Other than New York, no state has been hit harder by the coronavirus than neighboring New Jersey. From a single case in early March, the state has confirmed more than 109,000 infections and more than 5,900 deaths. Observers have attributed the state’s stark experience with the virus to its proximity to New York City, its density, and its widespread use of mass transit. But New Jersey’s painful experience can also be attributed to local officials’ failure to ramp up testing over the course of more than a month. This failure made it impossible to identify many Covid-19 carriers, forced doctors and hospitals to treat patients without confirming that they had the virus, and kept officials in the dark about how pervasive the outbreak was in the state. Unless Governor Phil Murphy can reverse these failings, New Jersey faces a long road to recovery.

Jersey reported its first infection on March 4, with the case of a 32-year-old who lived and worked in New York City but maintained an apartment in Fort Lee. On March 9, Murphy declared a state of emergency, and a week later, with 80 cases in the state, he ordered the closure of public and private schools, movie theaters and gyms, and other businesses. He later ordered all but essential businesses to close, extended the school shutdown to mid-May, and ordered employees of essential businesses (and their customers) to wear face masks.

As New Jersey’s caseload grew, so did reports of symptomatic people claiming that they couldn’t get tested; of overly strict testing standards excluding all but the sickest individuals; and of waits of more than a week for results. On March 20, the first visible sign of the testing logjam appeared when a drive-through site—set up by FEMA at the Murphy administration’s request—had to close after a few hours because it ran out of tests. Murphy expressed shock, calling the response “beyond our wildest dreams,” though cases had been exploding in New York, too. He promised that the state was ramping up to complete 1,000 tests a day, and that—with the help of private labs—it would process 20,000 tests a week.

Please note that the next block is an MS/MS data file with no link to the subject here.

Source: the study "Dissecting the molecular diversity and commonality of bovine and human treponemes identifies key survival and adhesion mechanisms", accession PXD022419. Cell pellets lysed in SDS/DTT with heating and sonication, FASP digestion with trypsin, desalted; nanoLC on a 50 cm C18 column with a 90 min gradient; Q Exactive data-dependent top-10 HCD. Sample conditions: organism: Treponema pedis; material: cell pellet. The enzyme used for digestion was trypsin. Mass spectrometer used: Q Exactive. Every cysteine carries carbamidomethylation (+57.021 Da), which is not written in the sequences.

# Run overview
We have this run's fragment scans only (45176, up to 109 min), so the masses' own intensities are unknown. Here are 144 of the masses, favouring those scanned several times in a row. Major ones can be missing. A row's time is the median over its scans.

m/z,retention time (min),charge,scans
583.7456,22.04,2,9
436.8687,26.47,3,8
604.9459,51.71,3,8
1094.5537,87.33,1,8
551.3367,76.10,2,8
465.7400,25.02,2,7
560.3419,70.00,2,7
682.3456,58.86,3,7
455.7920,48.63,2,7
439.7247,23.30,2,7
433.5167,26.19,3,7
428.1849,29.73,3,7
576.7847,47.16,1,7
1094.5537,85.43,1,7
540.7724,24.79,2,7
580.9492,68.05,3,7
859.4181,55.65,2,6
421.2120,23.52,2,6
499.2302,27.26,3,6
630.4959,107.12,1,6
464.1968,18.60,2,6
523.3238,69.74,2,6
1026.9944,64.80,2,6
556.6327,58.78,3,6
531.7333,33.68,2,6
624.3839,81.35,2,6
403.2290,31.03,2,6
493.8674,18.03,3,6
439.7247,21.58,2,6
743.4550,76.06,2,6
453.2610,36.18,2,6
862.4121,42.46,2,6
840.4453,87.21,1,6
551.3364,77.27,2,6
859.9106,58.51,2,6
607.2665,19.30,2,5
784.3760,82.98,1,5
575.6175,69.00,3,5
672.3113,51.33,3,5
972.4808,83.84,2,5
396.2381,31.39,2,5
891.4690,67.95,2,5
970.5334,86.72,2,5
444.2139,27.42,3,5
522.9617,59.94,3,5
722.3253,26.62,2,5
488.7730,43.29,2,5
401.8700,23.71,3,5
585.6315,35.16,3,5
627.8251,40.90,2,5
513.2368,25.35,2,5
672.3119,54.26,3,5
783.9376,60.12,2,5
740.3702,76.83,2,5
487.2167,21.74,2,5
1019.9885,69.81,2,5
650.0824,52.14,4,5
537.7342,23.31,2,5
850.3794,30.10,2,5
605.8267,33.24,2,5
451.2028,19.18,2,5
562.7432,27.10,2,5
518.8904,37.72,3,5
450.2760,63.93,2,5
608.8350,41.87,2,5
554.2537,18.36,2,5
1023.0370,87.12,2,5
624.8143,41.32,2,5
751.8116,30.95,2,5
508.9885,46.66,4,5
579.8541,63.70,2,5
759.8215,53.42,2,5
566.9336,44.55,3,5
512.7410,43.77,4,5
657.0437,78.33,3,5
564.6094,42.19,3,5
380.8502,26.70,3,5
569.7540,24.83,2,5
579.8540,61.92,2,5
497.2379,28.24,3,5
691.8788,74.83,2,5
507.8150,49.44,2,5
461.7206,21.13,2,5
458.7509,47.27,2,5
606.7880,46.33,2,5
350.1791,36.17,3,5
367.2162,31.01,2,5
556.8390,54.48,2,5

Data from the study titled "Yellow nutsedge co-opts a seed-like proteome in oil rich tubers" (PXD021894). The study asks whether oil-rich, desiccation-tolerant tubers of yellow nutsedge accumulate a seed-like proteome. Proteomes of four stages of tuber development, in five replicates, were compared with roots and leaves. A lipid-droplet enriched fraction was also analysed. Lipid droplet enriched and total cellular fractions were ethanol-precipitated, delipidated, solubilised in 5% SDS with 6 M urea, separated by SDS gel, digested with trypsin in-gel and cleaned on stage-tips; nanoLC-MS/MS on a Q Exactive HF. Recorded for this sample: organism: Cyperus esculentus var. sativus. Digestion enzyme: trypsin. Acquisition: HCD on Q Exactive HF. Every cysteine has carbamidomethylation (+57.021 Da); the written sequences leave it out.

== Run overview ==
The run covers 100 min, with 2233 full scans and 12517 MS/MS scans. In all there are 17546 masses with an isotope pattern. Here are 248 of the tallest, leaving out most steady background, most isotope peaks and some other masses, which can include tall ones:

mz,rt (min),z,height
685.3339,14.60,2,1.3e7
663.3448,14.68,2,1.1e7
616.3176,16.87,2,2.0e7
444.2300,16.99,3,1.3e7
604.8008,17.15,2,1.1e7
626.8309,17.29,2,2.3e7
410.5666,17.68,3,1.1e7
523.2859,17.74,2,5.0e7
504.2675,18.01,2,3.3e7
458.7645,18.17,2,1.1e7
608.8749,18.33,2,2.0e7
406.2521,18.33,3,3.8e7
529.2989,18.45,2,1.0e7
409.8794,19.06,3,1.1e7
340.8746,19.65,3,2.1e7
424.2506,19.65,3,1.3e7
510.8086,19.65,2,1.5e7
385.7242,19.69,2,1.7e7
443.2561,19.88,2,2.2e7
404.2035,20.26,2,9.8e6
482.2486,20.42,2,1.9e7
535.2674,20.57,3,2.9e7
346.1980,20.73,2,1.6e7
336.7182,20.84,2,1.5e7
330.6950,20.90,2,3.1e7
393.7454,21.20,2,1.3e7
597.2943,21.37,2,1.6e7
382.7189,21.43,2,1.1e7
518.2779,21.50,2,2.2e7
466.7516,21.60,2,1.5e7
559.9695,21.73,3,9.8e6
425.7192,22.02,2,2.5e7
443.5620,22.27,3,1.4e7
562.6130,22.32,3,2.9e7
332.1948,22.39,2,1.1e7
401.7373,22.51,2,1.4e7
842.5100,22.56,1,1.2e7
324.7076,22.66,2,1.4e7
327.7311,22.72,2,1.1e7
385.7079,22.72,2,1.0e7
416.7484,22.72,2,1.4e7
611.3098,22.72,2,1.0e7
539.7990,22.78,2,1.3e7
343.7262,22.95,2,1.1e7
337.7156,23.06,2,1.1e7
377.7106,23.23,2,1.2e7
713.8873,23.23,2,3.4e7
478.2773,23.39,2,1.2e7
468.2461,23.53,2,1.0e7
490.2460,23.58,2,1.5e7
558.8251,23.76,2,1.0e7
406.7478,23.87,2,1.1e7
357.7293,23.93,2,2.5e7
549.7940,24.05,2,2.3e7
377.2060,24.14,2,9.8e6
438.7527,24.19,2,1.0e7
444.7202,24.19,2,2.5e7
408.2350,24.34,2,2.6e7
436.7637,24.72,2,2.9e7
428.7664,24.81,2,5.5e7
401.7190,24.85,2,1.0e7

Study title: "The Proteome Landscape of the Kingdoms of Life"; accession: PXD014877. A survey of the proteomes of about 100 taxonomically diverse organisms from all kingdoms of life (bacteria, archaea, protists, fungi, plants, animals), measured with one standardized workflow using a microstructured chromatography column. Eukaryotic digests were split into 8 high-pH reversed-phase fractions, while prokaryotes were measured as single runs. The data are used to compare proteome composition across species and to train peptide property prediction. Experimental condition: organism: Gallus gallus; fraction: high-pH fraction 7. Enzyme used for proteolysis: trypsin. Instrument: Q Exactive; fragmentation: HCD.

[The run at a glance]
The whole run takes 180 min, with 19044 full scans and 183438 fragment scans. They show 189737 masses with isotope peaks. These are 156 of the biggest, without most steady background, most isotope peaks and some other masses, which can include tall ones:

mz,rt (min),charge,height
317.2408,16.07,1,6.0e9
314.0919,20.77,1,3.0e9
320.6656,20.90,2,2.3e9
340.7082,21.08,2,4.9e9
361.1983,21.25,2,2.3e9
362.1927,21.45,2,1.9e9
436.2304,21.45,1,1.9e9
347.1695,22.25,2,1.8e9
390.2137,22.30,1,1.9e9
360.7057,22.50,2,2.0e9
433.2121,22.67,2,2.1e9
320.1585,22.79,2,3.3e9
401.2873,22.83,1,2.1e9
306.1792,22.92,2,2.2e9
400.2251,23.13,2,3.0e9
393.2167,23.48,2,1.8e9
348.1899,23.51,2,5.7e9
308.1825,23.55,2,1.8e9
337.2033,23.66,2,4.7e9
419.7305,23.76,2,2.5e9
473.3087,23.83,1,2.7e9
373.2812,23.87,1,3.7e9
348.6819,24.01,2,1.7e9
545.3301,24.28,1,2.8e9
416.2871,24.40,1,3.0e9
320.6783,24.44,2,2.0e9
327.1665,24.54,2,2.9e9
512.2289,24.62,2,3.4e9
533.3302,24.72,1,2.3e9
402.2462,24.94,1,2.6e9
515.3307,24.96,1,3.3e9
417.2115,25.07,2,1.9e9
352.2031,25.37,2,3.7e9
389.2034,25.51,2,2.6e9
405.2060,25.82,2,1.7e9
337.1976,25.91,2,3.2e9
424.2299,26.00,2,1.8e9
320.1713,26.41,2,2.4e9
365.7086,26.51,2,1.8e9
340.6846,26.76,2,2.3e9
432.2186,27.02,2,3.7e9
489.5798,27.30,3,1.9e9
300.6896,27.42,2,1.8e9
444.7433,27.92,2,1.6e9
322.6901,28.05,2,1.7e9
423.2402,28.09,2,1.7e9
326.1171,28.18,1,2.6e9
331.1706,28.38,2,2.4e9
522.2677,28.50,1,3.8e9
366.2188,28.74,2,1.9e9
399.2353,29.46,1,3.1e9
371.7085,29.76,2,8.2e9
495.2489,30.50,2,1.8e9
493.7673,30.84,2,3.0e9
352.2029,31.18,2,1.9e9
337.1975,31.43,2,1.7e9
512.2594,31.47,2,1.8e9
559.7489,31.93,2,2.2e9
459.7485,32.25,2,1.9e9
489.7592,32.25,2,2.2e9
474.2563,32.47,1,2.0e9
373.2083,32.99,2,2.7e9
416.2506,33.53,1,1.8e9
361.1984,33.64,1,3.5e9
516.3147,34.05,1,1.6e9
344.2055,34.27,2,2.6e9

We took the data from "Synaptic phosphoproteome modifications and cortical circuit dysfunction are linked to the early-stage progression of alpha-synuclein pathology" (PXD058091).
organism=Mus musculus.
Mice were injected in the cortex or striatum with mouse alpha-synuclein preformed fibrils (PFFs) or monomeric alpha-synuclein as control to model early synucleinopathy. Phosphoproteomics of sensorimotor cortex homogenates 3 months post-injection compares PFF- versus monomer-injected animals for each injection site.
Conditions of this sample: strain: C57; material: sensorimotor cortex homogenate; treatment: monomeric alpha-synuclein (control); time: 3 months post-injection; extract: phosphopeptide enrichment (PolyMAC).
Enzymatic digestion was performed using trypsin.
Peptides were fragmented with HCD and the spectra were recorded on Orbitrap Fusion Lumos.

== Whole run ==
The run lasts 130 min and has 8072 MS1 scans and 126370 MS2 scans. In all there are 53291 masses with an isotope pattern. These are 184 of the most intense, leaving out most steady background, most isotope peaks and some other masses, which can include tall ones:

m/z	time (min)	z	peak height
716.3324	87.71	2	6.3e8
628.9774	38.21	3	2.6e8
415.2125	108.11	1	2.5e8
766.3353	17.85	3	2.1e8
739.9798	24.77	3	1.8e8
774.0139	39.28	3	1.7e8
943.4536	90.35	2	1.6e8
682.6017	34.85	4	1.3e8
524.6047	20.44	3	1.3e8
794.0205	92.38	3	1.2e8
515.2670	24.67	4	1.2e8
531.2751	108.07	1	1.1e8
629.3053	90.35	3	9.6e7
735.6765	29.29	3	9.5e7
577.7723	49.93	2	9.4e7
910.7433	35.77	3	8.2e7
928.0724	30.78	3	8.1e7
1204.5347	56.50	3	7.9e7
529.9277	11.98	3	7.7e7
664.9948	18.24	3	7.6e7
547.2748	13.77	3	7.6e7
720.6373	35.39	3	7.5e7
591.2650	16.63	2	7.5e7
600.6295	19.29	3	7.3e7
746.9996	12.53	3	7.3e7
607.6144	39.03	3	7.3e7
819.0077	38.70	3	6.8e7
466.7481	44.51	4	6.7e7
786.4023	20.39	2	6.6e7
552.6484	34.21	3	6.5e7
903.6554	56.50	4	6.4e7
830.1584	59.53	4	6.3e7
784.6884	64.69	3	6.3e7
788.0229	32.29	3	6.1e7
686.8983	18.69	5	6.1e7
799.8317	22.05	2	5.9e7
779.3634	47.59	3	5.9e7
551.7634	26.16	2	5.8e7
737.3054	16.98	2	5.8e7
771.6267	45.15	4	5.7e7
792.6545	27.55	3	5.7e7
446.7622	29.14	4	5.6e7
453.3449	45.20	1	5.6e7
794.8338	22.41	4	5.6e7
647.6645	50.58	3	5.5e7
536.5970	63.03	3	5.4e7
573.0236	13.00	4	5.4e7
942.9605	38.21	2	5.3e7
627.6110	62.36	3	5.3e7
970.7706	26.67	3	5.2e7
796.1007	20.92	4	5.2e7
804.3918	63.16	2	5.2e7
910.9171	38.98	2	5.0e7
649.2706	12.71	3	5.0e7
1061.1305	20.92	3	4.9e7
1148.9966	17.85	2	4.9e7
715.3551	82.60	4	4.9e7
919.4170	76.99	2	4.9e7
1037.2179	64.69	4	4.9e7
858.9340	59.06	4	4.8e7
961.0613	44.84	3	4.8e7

A week later, the state was even more overwhelmed, as testing sites repeatedly shut down. On March 26, Murphy acknowledged that the state had more confirmed cases than any other except New York, but he attempted a positive spin, claiming that it meant that the Garden State was doing more testing than anywhere else. A skeptical media pushed back. The state’s largest paper, the Star-Ledger, crunched the numbers and found that Jersey ranked only 19th in testing on a per-capita basis, far behind not only New York but also many other states with significantly smaller outbreaks, including Massachusetts and New Mexico. Though states had been set back by missteps by the Centers for Disease Control, including faulty tests, many had managed to ramp up testing anyway, contracting with private labs or getting local medical facilities to create and distribute their own tests. Two weeks earlier, for instance, New York had obtained permission from the Food and Drug Administration so that 28 labs around the state could conduct tests, effectively doubling the state’s capacity to 6,000 daily tests.

Confronted with these data, New Jersey’s assistant health commissioner claimed that some states had fared better because their residents had contracted the virus earlier than Jersey residents. He also dismissed the need for widespread testing, including of people who might be asymptomatic. The Star-Ledger noted that no state in America had “much of a head start” on New Jersey; those states where the virus had appeared earlier had gotten their testing regimes in order.